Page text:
The difficulty in basing a comedy on Southern eccentrics isn't finding the eccentric, it's finding a way to make it relatable.
Nearly three decades ago, a young Richard Linklater made Slacker, in which his camera simply veered from one half-deranged Austin, Texas, loon to another, encapsulating the extreme idiosyncrasy of an entire generation in the process. As good as the film was, it has to be pointed out, Linklater had the advantage of not needing to link any of these offbeat folks into an intelligible, plot-driven story. That's far trickier to pull off when you have to cajole your wackadoo characters into something resembling narrative coherency.
This is the conundrum faced by filmmaker Daniel Campbell in extending his 2009 short into a full-fledged, 90-minute feature. In so doing, he utilizes the single most common device when one needs to anchor a film in recognizable reality: the Straight Man. A dude whose very normalcy can be measured against the collection of bugaboos, crazies, and straight-up lunatics he encounters at nearly every turn.
In coming to the town where his recently deceased father grew up, Walt (Andrew J. West), a young, good-looking man with equitable eyebrows, attempts to get to know his dad better, by essentially living in his shoes a while -- quite literally, when he wears what he believes to be his pop's old boots.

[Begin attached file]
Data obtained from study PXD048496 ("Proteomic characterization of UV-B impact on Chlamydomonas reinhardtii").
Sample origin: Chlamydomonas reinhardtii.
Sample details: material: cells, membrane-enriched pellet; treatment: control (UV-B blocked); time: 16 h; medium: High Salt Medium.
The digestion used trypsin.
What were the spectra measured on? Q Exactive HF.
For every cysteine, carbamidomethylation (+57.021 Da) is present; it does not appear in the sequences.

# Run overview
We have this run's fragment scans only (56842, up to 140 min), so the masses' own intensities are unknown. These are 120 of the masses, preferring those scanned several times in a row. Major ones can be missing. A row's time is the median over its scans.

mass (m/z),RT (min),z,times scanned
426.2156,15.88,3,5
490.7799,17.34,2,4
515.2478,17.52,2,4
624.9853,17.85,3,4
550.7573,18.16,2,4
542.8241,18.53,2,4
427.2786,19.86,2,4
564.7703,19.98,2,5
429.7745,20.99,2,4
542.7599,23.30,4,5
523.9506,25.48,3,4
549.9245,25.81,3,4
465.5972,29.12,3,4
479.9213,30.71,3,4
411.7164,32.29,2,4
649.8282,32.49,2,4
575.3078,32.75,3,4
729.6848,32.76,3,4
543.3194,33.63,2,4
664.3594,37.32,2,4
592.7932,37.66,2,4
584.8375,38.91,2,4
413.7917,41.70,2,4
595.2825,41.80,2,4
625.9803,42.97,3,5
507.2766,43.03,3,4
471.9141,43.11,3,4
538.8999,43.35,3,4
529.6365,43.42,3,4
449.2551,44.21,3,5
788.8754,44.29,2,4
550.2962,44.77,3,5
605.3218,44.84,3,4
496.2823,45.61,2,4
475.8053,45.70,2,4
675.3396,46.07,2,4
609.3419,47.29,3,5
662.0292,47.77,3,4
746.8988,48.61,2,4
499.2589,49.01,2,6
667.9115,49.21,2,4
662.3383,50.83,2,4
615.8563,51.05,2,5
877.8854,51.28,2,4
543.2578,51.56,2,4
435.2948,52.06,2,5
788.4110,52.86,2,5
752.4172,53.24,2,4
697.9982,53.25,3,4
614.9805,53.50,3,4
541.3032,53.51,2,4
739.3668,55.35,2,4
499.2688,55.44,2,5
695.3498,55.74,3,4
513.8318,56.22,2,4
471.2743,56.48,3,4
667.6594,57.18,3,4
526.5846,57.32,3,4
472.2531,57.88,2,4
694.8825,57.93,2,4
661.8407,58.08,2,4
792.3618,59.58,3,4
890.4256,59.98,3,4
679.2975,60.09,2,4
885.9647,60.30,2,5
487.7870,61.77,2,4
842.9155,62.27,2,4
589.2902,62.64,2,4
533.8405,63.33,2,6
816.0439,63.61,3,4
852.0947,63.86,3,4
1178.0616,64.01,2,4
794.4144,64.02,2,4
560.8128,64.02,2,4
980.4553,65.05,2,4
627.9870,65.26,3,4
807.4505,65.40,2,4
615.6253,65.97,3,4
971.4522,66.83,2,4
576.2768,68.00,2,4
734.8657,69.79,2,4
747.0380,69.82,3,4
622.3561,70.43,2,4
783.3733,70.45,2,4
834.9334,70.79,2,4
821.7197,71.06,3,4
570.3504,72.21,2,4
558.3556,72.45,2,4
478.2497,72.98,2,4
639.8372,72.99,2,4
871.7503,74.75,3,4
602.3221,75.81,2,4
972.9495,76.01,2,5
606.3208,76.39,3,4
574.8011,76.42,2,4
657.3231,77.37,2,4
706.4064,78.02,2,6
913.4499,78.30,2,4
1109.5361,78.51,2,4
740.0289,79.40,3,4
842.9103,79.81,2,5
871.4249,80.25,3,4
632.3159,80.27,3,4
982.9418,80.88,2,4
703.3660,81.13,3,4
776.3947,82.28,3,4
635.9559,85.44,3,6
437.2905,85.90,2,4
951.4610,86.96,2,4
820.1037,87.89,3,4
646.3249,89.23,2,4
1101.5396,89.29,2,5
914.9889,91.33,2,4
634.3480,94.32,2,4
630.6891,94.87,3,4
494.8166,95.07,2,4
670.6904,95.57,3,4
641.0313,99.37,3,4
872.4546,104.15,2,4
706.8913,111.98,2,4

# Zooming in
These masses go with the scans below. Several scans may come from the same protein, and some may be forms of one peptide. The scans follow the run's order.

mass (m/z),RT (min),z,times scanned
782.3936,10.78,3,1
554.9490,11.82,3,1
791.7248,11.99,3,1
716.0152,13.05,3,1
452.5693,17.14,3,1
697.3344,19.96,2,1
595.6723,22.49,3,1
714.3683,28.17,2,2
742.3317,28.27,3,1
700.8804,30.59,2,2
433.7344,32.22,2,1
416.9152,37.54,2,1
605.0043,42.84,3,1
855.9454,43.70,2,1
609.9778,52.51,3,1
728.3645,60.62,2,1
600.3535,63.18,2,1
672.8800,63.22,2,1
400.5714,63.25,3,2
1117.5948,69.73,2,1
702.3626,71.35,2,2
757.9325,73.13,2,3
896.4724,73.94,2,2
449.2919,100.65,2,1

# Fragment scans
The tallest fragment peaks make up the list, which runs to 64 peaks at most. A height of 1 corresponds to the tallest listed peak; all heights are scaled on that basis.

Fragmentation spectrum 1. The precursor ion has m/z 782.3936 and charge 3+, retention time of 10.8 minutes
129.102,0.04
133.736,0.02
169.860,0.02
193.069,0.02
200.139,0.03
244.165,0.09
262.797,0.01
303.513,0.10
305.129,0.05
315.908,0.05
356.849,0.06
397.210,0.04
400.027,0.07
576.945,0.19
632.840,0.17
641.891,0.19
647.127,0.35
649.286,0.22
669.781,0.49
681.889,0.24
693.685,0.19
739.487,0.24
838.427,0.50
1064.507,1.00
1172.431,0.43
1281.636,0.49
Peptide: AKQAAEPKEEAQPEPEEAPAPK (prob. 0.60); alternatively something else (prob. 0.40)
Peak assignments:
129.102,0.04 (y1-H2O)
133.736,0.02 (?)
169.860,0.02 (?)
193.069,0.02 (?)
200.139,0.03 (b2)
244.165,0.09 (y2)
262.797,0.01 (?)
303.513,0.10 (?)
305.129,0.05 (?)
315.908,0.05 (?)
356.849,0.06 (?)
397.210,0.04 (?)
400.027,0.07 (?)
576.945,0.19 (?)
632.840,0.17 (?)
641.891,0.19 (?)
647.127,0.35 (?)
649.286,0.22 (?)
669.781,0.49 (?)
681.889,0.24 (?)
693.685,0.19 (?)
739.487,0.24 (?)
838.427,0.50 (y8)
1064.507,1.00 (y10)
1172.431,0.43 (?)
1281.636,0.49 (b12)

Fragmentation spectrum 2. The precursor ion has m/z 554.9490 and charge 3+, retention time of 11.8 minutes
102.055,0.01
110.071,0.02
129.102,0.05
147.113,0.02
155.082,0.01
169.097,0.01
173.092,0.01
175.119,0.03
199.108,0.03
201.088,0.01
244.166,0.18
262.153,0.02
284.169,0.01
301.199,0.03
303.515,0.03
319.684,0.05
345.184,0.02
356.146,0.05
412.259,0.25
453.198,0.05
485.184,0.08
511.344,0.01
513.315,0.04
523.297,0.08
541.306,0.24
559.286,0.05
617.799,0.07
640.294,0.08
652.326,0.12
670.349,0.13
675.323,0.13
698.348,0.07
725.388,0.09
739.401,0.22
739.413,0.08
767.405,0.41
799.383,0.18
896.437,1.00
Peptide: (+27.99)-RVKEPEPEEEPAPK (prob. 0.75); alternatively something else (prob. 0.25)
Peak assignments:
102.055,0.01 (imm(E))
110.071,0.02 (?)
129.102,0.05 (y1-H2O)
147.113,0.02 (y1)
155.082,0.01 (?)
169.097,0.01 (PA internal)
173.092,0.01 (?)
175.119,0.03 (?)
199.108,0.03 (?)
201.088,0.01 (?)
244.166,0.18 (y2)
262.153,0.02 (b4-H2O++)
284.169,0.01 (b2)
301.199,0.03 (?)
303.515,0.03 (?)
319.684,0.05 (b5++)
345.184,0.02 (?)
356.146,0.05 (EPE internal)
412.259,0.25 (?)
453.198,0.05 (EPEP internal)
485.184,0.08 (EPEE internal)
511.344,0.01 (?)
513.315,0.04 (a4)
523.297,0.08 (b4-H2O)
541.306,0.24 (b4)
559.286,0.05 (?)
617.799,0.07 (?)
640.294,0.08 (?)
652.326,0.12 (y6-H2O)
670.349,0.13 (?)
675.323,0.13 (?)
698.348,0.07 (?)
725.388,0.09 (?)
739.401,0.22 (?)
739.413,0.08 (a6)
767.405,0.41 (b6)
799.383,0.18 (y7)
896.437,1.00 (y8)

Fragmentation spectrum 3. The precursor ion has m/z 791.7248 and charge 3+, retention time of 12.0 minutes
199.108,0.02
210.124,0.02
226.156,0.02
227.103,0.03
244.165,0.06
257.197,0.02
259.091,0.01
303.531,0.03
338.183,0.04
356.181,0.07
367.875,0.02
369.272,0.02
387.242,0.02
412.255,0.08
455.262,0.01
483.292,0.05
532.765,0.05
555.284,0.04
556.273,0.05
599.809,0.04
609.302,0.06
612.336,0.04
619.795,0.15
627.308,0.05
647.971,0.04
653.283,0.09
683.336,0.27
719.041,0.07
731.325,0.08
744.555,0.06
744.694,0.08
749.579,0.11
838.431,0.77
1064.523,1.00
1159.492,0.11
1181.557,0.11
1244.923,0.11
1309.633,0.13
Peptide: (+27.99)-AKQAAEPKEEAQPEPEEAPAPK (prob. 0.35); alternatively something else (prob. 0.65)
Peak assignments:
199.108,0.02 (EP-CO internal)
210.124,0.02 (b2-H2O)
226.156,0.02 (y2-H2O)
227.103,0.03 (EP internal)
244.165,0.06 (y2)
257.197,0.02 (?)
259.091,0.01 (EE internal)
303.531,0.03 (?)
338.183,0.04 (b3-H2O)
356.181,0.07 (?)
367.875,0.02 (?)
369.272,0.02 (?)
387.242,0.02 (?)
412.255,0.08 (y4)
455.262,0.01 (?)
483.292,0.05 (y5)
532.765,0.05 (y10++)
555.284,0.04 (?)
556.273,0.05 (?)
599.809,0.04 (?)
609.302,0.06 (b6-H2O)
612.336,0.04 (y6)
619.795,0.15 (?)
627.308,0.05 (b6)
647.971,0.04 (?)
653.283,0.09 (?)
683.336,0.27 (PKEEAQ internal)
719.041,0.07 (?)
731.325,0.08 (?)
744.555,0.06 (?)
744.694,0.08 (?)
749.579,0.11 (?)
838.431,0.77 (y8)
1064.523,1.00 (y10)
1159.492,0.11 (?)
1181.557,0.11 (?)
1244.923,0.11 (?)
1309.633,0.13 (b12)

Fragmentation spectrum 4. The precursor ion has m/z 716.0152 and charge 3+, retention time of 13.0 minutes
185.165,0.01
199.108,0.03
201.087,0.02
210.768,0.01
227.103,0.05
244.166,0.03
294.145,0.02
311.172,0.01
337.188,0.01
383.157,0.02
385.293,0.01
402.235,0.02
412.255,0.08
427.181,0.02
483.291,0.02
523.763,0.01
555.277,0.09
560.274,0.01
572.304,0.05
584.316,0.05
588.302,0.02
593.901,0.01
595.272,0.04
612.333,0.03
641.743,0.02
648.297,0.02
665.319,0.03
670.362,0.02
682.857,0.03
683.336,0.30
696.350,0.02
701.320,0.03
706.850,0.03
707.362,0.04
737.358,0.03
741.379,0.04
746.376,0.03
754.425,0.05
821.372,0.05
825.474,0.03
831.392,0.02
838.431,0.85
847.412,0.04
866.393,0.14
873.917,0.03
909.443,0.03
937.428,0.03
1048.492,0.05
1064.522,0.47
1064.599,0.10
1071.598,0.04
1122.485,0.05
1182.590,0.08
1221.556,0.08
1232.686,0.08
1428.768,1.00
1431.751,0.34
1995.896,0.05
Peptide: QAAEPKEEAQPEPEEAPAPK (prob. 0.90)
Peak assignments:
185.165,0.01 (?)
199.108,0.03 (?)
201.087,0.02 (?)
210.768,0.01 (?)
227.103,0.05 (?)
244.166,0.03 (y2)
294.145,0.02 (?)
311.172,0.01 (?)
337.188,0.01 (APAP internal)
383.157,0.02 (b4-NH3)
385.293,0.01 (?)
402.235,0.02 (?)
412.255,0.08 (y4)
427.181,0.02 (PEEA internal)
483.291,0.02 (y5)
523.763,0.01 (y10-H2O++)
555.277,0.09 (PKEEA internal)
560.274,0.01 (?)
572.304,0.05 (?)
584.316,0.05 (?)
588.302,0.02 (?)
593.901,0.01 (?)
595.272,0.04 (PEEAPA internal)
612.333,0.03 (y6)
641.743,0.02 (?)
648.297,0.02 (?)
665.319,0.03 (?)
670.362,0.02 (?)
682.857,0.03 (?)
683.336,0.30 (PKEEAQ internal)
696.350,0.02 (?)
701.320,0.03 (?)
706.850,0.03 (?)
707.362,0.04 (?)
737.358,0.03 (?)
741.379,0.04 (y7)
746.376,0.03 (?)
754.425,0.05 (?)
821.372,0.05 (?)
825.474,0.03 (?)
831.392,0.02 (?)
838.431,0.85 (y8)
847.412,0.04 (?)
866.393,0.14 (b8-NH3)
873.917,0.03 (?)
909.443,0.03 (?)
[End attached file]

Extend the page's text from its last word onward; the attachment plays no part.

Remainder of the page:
Staying with his terminally cheerful Uncle (Jeff Bailey), Aunt (Melanie Haynes), and cousin (Jason Thompson), who own a local grocery store, Walt gets a gig at the antiques pavilion his dad used to work in, where he meets a steady stream of further eccentrics manning their own booths, including the dour Blundale (Roger Scott, reprising his role from Campbell's short), who, among other things, makes tiny model re-creations of major Civil War battles but alters them so that the South always wins; Delaney (Michael Gladis), a slightly heavyset man who claims to be working out with his brother, a Navy SEAL; Jimmy Lee (Graham Gordy), a soft-spoken man whose booth is an exact re-enactment of his childhood living room during Christmastime; the neurotic Delores Jr. (Michaela Watkins), who debates about getting a nose job or breast equalizing surgeries; the general manager Dewey Ray (Troy Hogan), married to much older "Blundale's Mama" though once a classmate of the embittered Blundale himself; and the fetching Ellie (Ashley Greene), a curious woman also grieving after the recent loss of her beloved brother.
Being a romantic comedy, you can certainly fill in the plot mechanics: Walt ingratiates himself with this bevy of loons because of his very normalcy, while falling for Ellie and finding out about his father in the process. As far as storylines go, it's pretty much standard fare, where Campbell makes his bones is in the specific details of his quirky characters, and here it becomes clear that the man has spent considerable time in the presence of such curious specimens.